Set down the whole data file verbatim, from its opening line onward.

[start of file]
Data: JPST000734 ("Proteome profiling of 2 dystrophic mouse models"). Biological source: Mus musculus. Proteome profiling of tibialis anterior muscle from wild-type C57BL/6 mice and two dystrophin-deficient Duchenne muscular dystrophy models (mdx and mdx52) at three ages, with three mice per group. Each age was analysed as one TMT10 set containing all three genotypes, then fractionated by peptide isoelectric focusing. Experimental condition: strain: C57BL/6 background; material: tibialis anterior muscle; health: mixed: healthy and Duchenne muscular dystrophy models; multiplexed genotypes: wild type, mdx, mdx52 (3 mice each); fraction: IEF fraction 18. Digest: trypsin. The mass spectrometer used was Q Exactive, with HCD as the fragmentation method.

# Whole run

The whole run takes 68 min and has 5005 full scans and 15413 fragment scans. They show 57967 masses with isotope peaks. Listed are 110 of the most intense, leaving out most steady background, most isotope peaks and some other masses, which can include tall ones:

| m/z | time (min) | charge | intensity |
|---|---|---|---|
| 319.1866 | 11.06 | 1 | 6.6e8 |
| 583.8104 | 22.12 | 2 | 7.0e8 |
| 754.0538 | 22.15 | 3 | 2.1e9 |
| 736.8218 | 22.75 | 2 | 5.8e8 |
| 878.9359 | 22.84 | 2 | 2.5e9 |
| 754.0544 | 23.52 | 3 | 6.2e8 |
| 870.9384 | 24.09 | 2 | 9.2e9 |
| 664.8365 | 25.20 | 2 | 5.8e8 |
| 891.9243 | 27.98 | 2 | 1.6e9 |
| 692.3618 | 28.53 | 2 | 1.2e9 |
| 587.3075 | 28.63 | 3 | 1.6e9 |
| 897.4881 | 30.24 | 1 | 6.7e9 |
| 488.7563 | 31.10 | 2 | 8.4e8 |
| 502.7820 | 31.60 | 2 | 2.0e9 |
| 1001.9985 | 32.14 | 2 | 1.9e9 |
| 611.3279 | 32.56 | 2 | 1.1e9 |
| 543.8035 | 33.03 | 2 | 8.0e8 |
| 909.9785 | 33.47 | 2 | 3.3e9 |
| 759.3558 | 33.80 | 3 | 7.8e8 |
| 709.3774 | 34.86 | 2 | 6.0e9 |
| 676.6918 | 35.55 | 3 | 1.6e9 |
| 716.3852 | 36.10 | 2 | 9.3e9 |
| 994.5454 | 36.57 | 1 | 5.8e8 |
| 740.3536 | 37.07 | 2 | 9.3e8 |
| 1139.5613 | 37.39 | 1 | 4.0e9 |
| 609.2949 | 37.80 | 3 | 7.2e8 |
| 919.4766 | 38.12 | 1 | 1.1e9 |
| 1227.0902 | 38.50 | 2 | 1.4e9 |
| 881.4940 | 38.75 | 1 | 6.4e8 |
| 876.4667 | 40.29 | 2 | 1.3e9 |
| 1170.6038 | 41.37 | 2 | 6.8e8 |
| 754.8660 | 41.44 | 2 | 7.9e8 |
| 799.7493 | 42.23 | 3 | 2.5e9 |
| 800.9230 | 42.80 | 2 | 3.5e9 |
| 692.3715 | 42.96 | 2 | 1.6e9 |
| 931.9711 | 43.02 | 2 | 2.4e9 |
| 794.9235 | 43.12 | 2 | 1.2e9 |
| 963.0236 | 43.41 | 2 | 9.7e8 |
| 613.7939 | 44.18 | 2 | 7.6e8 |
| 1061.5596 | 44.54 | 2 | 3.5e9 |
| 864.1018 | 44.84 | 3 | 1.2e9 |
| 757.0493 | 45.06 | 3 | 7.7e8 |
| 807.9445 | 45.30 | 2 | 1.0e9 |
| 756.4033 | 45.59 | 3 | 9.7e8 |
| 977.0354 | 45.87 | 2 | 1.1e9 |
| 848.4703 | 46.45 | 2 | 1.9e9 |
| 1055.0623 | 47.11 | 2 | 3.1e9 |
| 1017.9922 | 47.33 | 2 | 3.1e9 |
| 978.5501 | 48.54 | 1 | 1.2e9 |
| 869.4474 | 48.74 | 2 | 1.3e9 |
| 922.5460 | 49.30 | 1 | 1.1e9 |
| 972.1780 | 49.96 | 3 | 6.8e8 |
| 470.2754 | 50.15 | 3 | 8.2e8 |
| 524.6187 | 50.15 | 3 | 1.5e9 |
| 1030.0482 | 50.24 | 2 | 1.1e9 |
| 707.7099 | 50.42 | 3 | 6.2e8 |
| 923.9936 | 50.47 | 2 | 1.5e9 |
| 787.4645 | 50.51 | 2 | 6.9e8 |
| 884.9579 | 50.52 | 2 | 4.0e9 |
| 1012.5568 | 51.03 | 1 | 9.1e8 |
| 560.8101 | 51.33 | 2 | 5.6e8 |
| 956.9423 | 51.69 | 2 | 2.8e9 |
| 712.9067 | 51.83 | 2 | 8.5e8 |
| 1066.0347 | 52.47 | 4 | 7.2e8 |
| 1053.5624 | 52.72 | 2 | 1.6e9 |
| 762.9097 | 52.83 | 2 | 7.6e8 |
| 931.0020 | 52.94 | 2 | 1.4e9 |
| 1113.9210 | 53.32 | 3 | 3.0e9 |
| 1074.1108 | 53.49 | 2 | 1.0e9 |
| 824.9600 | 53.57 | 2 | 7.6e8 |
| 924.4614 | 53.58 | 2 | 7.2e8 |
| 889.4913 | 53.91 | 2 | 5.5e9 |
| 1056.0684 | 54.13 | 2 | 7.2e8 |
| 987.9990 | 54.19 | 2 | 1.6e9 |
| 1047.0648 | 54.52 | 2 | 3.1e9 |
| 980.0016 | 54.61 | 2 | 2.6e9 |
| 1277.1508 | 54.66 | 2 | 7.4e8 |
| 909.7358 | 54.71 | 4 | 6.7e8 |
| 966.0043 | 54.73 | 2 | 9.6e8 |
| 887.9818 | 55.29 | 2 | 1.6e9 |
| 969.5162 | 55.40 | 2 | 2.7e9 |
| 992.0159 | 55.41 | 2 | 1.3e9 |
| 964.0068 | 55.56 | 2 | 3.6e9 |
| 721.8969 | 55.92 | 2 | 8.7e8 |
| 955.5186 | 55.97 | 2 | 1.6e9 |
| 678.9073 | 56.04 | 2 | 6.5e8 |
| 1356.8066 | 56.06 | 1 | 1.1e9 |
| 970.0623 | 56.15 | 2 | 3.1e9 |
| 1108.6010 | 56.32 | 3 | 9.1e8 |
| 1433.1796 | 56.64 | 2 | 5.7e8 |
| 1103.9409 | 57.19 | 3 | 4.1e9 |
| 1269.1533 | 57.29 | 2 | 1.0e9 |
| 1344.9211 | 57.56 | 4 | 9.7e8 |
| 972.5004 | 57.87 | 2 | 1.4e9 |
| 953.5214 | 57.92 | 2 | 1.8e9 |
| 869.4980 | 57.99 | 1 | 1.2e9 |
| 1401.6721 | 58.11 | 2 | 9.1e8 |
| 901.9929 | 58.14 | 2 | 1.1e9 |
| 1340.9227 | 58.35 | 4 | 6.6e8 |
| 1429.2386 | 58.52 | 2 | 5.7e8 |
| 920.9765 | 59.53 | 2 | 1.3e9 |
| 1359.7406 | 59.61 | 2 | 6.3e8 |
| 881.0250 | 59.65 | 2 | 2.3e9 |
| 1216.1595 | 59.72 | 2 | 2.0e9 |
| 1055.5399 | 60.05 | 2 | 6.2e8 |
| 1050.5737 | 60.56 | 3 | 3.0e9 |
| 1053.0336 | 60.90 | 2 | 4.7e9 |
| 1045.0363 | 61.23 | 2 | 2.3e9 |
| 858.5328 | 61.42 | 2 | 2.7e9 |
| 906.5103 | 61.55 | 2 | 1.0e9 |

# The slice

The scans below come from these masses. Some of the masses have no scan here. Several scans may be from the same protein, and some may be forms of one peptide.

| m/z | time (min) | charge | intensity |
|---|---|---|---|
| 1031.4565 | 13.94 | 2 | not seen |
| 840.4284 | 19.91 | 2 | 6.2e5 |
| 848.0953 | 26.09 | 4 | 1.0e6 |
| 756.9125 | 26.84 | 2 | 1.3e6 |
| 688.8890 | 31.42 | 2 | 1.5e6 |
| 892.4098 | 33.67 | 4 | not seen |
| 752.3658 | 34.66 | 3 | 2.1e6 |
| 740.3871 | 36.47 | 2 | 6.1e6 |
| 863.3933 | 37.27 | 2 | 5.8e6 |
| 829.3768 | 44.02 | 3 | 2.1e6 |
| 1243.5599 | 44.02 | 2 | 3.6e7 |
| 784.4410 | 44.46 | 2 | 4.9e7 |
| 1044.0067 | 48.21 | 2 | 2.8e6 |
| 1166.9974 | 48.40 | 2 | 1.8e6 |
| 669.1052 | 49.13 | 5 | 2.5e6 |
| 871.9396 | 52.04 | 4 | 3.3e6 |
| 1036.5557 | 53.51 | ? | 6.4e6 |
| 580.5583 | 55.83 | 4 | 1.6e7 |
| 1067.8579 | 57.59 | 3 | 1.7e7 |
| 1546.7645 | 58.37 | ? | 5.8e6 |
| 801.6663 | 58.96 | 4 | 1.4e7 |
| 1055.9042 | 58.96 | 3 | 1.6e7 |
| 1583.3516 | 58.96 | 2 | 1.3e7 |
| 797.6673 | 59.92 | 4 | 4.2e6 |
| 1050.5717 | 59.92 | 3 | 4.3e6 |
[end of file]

Data: JPST000734 ("Proteome profiling of 2 dystrophic mouse models"). Biological source: Mus musculus. Proteome profiling of tibialis anterior muscle from wild-type C57BL/6 mice and two dystrophin-deficient Duchenne muscular dystrophy models (mdx and mdx52) at three ages, with three mice per group. Each age was analysed as one TMT10 set containing all three genotypes, then fractionated by peptide isoelectric focusing. Experimental condition: strain: C57BL/6 background; material: tibialis anterior muscle; health: mixed: healthy and Duchenne muscular dystrophy models; multiplexed genotypes: wild type, mdx, mdx52 (3 mice each); fraction: IEF fraction 18. Digest: trypsin. The mass spectrometer used was Q Exactive, with HCD as the fragmentation method.

# Whole run

The whole run takes 68 min and has 5005 full scans and 15413 fragment scans. They show 57967 masses with isotope peaks. Listed are 110 of the most intense, leaving out most steady background, most isotope peaks and some other masses, which can include tall ones:

| m/z | time (min) | charge | intensity |
|---|---|---|---|
| 319.1866 | 11.06 | 1 | 6.6e8 |
| 583.8104 | 22.12 | 2 | 7.0e8 |
| 754.0538 | 22.15 | 3 | 2.1e9 |
| 736.8218 | 22.75 | 2 | 5.8e8 |
| 878.9359 | 22.84 | 2 | 2.5e9 |
| 754.0544 | 23.52 | 3 | 6.2e8 |
| 870.9384 | 24.09 | 2 | 9.2e9 |
| 664.8365 | 25.20 | 2 | 5.8e8 |
| 891.9243 | 27.98 | 2 | 1.6e9 |
| 692.3618 | 28.53 | 2 | 1.2e9 |
| 587.3075 | 28.63 | 3 | 1.6e9 |
| 897.4881 | 30.24 | 1 | 6.7e9 |
| 488.7563 | 31.10 | 2 | 8.4e8 |
| 502.7820 | 31.60 | 2 | 2.0e9 |
| 1001.9985 | 32.14 | 2 | 1.9e9 |
| 611.3279 | 32.56 | 2 | 1.1e9 |
| 543.8035 | 33.03 | 2 | 8.0e8 |
| 909.9785 | 33.47 | 2 | 3.3e9 |
| 759.3558 | 33.80 | 3 | 7.8e8 |
| 709.3774 | 34.86 | 2 | 6.0e9 |
| 676.6918 | 35.55 | 3 | 1.6e9 |
| 716.3852 | 36.10 | 2 | 9.3e9 |
| 994.5454 | 36.57 | 1 | 5.8e8 |
| 740.3536 | 37.07 | 2 | 9.3e8 |
| 1139.5613 | 37.39 | 1 | 4.0e9 |
| 609.2949 | 37.80 | 3 | 7.2e8 |
| 919.4766 | 38.12 | 1 | 1.1e9 |
| 1227.0902 | 38.50 | 2 | 1.4e9 |
| 881.4940 | 38.75 | 1 | 6.4e8 |
| 876.4667 | 40.29 | 2 | 1.3e9 |
| 1170.6038 | 41.37 | 2 | 6.8e8 |
| 754.8660 | 41.44 | 2 | 7.9e8 |
| 799.7493 | 42.23 | 3 | 2.5e9 |
| 800.9230 | 42.80 | 2 | 3.5e9 |
| 692.3715 | 42.96 | 2 | 1.6e9 |
| 931.9711 | 43.02 | 2 | 2.4e9 |
| 794.9235 | 43.12 | 2 | 1.2e9 |
| 963.0236 | 43.41 | 2 | 9.7e8 |
| 613.7939 | 44.18 | 2 | 7.6e8 |
| 1061.5596 | 44.54 | 2 | 3.5e9 |
| 864.1018 | 44.84 | 3 | 1.2e9 |
| 757.0493 | 45.06 | 3 | 7.7e8 |
| 807.9445 | 45.30 | 2 | 1.0e9 |
| 756.4033 | 45.59 | 3 | 9.7e8 |
| 977.0354 | 45.87 | 2 | 1.1e9 |
| 848.4703 | 46.45 | 2 | 1.9e9 |
| 1055.0623 | 47.11 | 2 | 3.1e9 |
| 1017.9922 | 47.33 | 2 | 3.1e9 |
| 978.5501 | 48.54 | 1 | 1.2e9 |
| 869.4474 | 48.74 | 2 | 1.3e9 |
| 922.5460 | 49.30 | 1 | 1.1e9 |
| 972.1780 | 49.96 | 3 | 6.8e8 |
| 470.2754 | 50.15 | 3 | 8.2e8 |
| 524.6187 | 50.15 | 3 | 1.5e9 |
| 1030.0482 | 50.24 | 2 | 1.1e9 |
| 707.7099 | 50.42 | 3 | 6.2e8 |
| 923.9936 | 50.47 | 2 | 1.5e9 |
| 787.4645 | 50.51 | 2 | 6.9e8 |
| 884.9579 | 50.52 | 2 | 4.0e9 |
| 1012.5568 | 51.03 | 1 | 9.1e8 |
| 560.8101 | 51.33 | 2 | 5.6e8 |
| 956.9423 | 51.69 | 2 | 2.8e9 |
| 712.9067 | 51.83 | 2 | 8.5e8 |
| 1066.0347 | 52.47 | 4 | 7.2e8 |
| 1053.5624 | 52.72 | 2 | 1.6e9 |
| 762.9097 | 52.83 | 2 | 7.6e8 |
| 931.0020 | 52.94 | 2 | 1.4e9 |
| 1113.9210 | 53.32 | 3 | 3.0e9 |
| 1074.1108 | 53.49 | 2 | 1.0e9 |
| 824.9600 | 53.57 | 2 | 7.6e8 |
| 924.4614 | 53.58 | 2 | 7.2e8 |
| 889.4913 | 53.91 | 2 | 5.5e9 |
| 1056.0684 | 54.13 | 2 | 7.2e8 |
| 987.9990 | 54.19 | 2 | 1.6e9 |
| 1047.0648 | 54.52 | 2 | 3.1e9 |
| 980.0016 | 54.61 | 2 | 2.6e9 |
| 1277.1508 | 54.66 | 2 | 7.4e8 |
| 909.7358 | 54.71 | 4 | 6.7e8 |
| 966.0043 | 54.73 | 2 | 9.6e8 |
| 887.9818 | 55.29 | 2 | 1.6e9 |
| 969.5162 | 55.40 | 2 | 2.7e9 |
| 992.0159 | 55.41 | 2 | 1.3e9 |
| 964.0068 | 55.56 | 2 | 3.6e9 |
| 721.8969 | 55.92 | 2 | 8.7e8 |
| 955.5186 | 55.97 | 2 | 1.6e9 |
| 678.9073 | 56.04 | 2 | 6.5e8 |
| 1356.8066 | 56.06 | 1 | 1.1e9 |
| 970.0623 | 56.15 | 2 | 3.1e9 |
| 1108.6010 | 56.32 | 3 | 9.1e8 |
| 1433.1796 | 56.64 | 2 | 5.7e8 |
| 1103.9409 | 57.19 | 3 | 4.1e9 |
| 1269.1533 | 57.29 | 2 | 1.0e9 |
| 1344.9211 | 57.56 | 4 | 9.7e8 |
| 972.5004 | 57.87 | 2 | 1.4e9 |
| 953.5214 | 57.92 | 2 | 1.8e9 |
| 869.4980 | 57.99 | 1 | 1.2e9 |
| 1401.6721 | 58.11 | 2 | 9.1e8 |
| 901.9929 | 58.14 | 2 | 1.1e9 |
| 1340.9227 | 58.35 | 4 | 6.6e8 |
| 1429.2386 | 58.52 | 2 | 5.7e8 |
| 920.9765 | 59.53 | 2 | 1.3e9 |
| 1359.7406 | 59.61 | 2 | 6.3e8 |
| 881.0250 | 59.65 | 2 | 2.3e9 |
| 1216.1595 | 59.72 | 2 | 2.0e9 |
| 1055.5399 | 60.05 | 2 | 6.2e8 |
| 1050.5737 | 60.56 | 3 | 3.0e9 |
| 1053.0336 | 60.90 | 2 | 4.7e9 |
| 1045.0363 | 61.23 | 2 | 2.3e9 |
| 858.5328 | 61.42 | 2 | 2.7e9 |
| 906.5103 | 61.55 | 2 | 1.0e9 |

# The slice

The scans below come from these masses. Some of the masses have no scan here. Several scans may be from the same protein, and some may be forms of one peptide.

| m/z | time (min) | charge | intensity |
|---|---|---|---|
| 1031.4565 | 13.94 | 2 | not seen |
| 840.4284 | 19.91 | 2 | 6.2e5 |
| 848.0953 | 26.09 | 4 | 1.0e6 |
| 756.9125 | 26.84 | 2 | 1.3e6 |
| 688.8890 | 31.42 | 2 | 1.5e6 |
| 892.4098 | 33.67 | 4 | not seen |
| 752.3658 | 34.66 | 3 | 2.1e6 |
| 740.3871 | 36.47 | 2 | 6.1e6 |
| 863.3933 | 37.27 | 2 | 5.8e6 |
| 829.3768 | 44.02 | 3 | 2.1e6 |
| 1243.5599 | 44.02 | 2 | 3.6e7 |
| 784.4410 | 44.46 | 2 | 4.9e7 |
| 1044.0067 | 48.21 | 2 | 2.8e6 |
| 1166.9974 | 48.40 | 2 | 1.8e6 |
| 669.1052 | 49.13 | 5 | 2.5e6 |
| 871.9396 | 52.04 | 4 | 3.3e6 |
| 1036.5557 | 53.51 | ? | 6.4e6 |
| 580.5583 | 55.83 | 4 | 1.6e7 |
| 1067.8579 | 57.59 | 3 | 1.7e7 |
| 1546.7645 | 58.37 | ? | 5.8e6 |
| 801.6663 | 58.96 | 4 | 1.4e7 |
| 1055.9042 | 58.96 | 3 | 1.6e7 |
| 1583.3516 | 58.96 | 2 | 1.3e7 |
| 797.6673 | 59.92 | 4 | 4.2e6 |
| 1050.5717 | 59.92 | 3 | 4.3e6 |